A critique of the term value approach to determining molecular constants from the spectra of diatomic molecules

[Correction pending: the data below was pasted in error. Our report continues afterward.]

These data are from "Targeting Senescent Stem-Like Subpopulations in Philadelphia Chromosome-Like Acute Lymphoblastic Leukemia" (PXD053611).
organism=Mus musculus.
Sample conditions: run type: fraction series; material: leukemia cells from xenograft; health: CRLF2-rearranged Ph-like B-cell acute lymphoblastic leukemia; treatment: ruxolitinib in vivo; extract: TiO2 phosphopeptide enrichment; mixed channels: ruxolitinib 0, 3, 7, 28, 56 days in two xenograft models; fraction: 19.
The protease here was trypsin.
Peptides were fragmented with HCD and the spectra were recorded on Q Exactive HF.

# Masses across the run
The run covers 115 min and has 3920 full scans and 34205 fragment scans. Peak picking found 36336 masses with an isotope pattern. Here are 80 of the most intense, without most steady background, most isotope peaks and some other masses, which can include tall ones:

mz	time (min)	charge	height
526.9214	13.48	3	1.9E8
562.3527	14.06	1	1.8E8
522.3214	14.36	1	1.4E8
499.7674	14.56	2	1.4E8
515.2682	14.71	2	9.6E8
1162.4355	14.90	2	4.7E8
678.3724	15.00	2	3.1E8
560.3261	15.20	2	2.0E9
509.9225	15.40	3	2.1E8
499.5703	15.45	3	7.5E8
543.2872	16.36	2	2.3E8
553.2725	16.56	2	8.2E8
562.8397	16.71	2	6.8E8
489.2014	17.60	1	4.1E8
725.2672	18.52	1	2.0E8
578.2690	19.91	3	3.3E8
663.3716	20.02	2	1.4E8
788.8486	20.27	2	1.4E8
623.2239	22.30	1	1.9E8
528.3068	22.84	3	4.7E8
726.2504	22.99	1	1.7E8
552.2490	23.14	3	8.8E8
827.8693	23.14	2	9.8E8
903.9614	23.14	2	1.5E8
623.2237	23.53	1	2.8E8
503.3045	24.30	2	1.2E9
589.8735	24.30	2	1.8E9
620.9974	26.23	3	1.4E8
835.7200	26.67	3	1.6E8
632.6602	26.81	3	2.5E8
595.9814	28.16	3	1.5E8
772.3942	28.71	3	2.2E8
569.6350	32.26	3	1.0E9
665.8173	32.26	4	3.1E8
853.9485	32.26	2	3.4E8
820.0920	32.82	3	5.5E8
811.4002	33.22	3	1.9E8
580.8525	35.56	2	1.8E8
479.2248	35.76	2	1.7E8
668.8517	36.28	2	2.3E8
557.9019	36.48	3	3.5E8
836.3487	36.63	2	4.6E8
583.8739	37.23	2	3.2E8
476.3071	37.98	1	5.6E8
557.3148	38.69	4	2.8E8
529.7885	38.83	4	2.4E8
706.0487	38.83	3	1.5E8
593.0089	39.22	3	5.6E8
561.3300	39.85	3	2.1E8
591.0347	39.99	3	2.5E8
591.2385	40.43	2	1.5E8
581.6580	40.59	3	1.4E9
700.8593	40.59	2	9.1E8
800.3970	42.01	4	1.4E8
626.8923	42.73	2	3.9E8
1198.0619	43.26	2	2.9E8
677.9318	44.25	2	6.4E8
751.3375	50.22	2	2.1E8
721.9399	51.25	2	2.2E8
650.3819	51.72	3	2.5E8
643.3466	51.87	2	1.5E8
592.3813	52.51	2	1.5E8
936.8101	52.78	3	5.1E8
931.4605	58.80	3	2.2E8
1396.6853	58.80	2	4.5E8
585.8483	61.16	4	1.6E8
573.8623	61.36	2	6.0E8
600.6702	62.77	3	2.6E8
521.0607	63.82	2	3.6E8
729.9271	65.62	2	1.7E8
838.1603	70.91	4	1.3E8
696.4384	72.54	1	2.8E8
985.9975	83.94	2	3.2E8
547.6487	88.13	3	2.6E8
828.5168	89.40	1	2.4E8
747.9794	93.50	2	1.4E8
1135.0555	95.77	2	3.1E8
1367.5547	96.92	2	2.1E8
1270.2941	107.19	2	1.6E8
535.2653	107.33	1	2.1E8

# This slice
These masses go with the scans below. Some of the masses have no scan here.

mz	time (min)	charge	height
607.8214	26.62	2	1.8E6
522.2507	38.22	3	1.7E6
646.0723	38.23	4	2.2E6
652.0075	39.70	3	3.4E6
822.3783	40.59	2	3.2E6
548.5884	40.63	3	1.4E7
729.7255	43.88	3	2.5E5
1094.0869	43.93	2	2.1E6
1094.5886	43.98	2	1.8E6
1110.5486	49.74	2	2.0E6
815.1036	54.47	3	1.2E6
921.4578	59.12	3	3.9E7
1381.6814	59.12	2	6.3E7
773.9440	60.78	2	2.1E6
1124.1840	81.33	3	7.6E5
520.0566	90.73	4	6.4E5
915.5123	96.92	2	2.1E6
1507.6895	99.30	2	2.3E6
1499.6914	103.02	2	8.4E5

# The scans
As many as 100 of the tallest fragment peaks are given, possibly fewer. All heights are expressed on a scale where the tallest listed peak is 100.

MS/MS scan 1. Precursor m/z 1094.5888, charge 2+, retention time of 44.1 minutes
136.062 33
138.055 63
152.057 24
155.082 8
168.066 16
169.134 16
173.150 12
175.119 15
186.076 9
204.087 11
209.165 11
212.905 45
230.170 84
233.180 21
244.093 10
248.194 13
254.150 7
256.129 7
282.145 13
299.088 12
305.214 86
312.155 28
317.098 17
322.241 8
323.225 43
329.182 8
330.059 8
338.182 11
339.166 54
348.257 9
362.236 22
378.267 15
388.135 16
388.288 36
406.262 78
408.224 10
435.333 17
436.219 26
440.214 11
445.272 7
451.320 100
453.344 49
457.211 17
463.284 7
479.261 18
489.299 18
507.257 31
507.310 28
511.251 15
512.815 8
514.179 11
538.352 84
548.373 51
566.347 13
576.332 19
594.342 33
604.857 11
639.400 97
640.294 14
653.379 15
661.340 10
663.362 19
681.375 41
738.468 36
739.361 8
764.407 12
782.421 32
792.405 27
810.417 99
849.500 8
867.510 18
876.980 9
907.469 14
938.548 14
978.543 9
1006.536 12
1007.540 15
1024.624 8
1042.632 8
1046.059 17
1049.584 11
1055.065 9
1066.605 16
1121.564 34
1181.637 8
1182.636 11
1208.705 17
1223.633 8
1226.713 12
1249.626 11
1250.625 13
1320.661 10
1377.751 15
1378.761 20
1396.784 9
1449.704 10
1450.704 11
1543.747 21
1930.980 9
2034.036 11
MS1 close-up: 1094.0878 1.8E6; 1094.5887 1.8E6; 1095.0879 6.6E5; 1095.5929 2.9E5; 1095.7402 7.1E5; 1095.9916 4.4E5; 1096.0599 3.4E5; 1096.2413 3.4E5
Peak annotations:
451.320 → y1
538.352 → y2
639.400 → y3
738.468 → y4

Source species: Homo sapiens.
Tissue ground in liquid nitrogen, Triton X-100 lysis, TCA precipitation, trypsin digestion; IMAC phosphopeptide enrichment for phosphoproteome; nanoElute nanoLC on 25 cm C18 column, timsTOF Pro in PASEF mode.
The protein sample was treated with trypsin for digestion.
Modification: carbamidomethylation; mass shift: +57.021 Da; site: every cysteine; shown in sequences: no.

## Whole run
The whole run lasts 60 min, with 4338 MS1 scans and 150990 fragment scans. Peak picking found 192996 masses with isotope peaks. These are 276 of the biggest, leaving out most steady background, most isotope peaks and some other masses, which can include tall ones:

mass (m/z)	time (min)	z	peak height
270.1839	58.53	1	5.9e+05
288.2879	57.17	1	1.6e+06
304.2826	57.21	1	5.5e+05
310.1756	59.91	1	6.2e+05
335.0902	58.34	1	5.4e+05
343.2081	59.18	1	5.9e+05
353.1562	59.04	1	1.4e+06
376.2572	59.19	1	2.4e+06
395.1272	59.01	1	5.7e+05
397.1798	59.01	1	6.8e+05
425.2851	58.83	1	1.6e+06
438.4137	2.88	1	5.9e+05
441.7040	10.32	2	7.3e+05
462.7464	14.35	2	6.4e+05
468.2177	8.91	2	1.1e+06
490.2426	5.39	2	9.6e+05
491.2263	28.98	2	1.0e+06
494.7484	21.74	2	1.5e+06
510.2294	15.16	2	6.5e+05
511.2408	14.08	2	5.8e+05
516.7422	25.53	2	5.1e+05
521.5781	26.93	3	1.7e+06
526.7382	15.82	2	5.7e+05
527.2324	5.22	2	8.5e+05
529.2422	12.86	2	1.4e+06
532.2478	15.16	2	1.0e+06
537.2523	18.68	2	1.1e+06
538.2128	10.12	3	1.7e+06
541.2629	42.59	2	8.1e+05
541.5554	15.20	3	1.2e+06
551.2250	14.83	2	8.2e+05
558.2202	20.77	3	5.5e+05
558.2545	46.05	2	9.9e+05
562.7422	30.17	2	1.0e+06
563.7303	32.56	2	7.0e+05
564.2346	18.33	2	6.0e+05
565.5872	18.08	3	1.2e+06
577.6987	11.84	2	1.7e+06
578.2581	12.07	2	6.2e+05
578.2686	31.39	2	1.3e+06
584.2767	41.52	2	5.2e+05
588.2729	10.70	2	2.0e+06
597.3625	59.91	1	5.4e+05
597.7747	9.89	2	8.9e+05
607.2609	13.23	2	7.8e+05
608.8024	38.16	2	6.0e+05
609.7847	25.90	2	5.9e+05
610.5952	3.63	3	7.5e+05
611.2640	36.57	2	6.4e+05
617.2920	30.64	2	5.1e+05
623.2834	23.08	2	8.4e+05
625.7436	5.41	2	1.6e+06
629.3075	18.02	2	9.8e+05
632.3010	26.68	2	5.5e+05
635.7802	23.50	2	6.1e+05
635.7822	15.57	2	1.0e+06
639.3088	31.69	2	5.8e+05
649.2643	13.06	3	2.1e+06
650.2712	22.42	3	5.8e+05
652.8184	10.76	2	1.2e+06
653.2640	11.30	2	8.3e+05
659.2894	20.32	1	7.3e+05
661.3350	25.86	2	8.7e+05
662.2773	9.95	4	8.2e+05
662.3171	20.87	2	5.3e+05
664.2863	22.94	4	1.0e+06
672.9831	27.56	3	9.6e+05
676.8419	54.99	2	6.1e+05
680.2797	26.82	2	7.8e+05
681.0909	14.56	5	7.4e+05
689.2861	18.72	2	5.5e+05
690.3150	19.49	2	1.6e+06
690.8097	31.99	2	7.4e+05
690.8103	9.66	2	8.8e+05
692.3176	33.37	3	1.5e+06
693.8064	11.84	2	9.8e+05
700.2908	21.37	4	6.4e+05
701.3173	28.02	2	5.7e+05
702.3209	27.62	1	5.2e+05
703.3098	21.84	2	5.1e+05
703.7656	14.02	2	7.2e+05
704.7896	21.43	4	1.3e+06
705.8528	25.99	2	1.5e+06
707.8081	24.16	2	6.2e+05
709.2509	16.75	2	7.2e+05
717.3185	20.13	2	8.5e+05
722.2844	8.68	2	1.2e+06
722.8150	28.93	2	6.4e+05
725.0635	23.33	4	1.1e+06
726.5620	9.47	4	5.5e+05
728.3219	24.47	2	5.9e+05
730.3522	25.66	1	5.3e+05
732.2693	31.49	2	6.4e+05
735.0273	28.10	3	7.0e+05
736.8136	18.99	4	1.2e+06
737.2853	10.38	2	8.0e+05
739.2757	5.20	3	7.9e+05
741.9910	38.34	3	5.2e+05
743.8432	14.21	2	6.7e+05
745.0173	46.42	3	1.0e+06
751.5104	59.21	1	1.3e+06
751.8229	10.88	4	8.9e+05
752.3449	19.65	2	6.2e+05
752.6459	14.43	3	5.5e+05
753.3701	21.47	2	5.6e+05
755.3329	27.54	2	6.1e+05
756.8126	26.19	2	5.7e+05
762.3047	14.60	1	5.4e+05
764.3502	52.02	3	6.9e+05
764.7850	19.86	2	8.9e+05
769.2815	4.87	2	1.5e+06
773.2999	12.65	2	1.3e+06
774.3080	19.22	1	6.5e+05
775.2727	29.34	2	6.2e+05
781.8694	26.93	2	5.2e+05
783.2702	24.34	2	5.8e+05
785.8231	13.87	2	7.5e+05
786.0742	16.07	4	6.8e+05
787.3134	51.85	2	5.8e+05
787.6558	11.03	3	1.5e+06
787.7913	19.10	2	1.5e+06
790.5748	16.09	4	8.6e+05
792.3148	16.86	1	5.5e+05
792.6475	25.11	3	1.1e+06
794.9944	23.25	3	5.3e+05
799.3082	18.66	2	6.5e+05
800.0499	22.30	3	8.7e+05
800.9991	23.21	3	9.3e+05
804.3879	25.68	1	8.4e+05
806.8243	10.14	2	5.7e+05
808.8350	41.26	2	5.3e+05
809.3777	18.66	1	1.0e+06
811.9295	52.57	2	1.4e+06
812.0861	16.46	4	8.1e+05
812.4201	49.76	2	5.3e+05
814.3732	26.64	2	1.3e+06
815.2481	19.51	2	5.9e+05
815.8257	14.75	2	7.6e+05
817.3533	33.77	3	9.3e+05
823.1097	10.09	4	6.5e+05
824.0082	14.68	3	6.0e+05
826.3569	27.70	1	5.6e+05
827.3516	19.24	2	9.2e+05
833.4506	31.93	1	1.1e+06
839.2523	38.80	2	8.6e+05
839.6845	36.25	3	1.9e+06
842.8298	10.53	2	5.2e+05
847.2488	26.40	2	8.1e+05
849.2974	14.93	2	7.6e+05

Two alternative methods for the reduction of observed line positions to spectroscopic constants are compared. In the direct approach, the line positions are fit directly to expressions for the energy level differences in which the upper and lower state molecular constants enter as unknowns. In the traditional term value approach, a two-step procedure is followed where first a set of intermediate unknowns, the upper and lower state term values are calculated from the observed line positions and secondly these term values for each vibrational state, are fit separately to energy expressions in which the molecular constants of that state enter as unknowns. It is shown that there is correlation between the term values of all vibrational states included in the reduction. Thus, the separate fitting of term values to energy level expressions for each vibrational state does not retain this correlation and the molecular constants found in this manner cannot be the minimum-variance, linear, unbiased (MVLU) estimates and the accompanying standard deviations cannot be unbiased estimates. However, if the molecular constants of all the vibrational levels are determined simultaneously from all the term values in a correlated least-squares fit, then the molecular constants will be equal to those determined from the direct approach, i.e., the MVLU set. Furthermore, missing lines and the frequent occurrence of two independent sets of lines within a band both cause the molecular constants obtained from the traditional term value approach to differ even more from the MVLU set. Finally, the limitations of reducing groups of bands simultaneously are discussed. Certain singlet systems are given as examples of the above conclusions.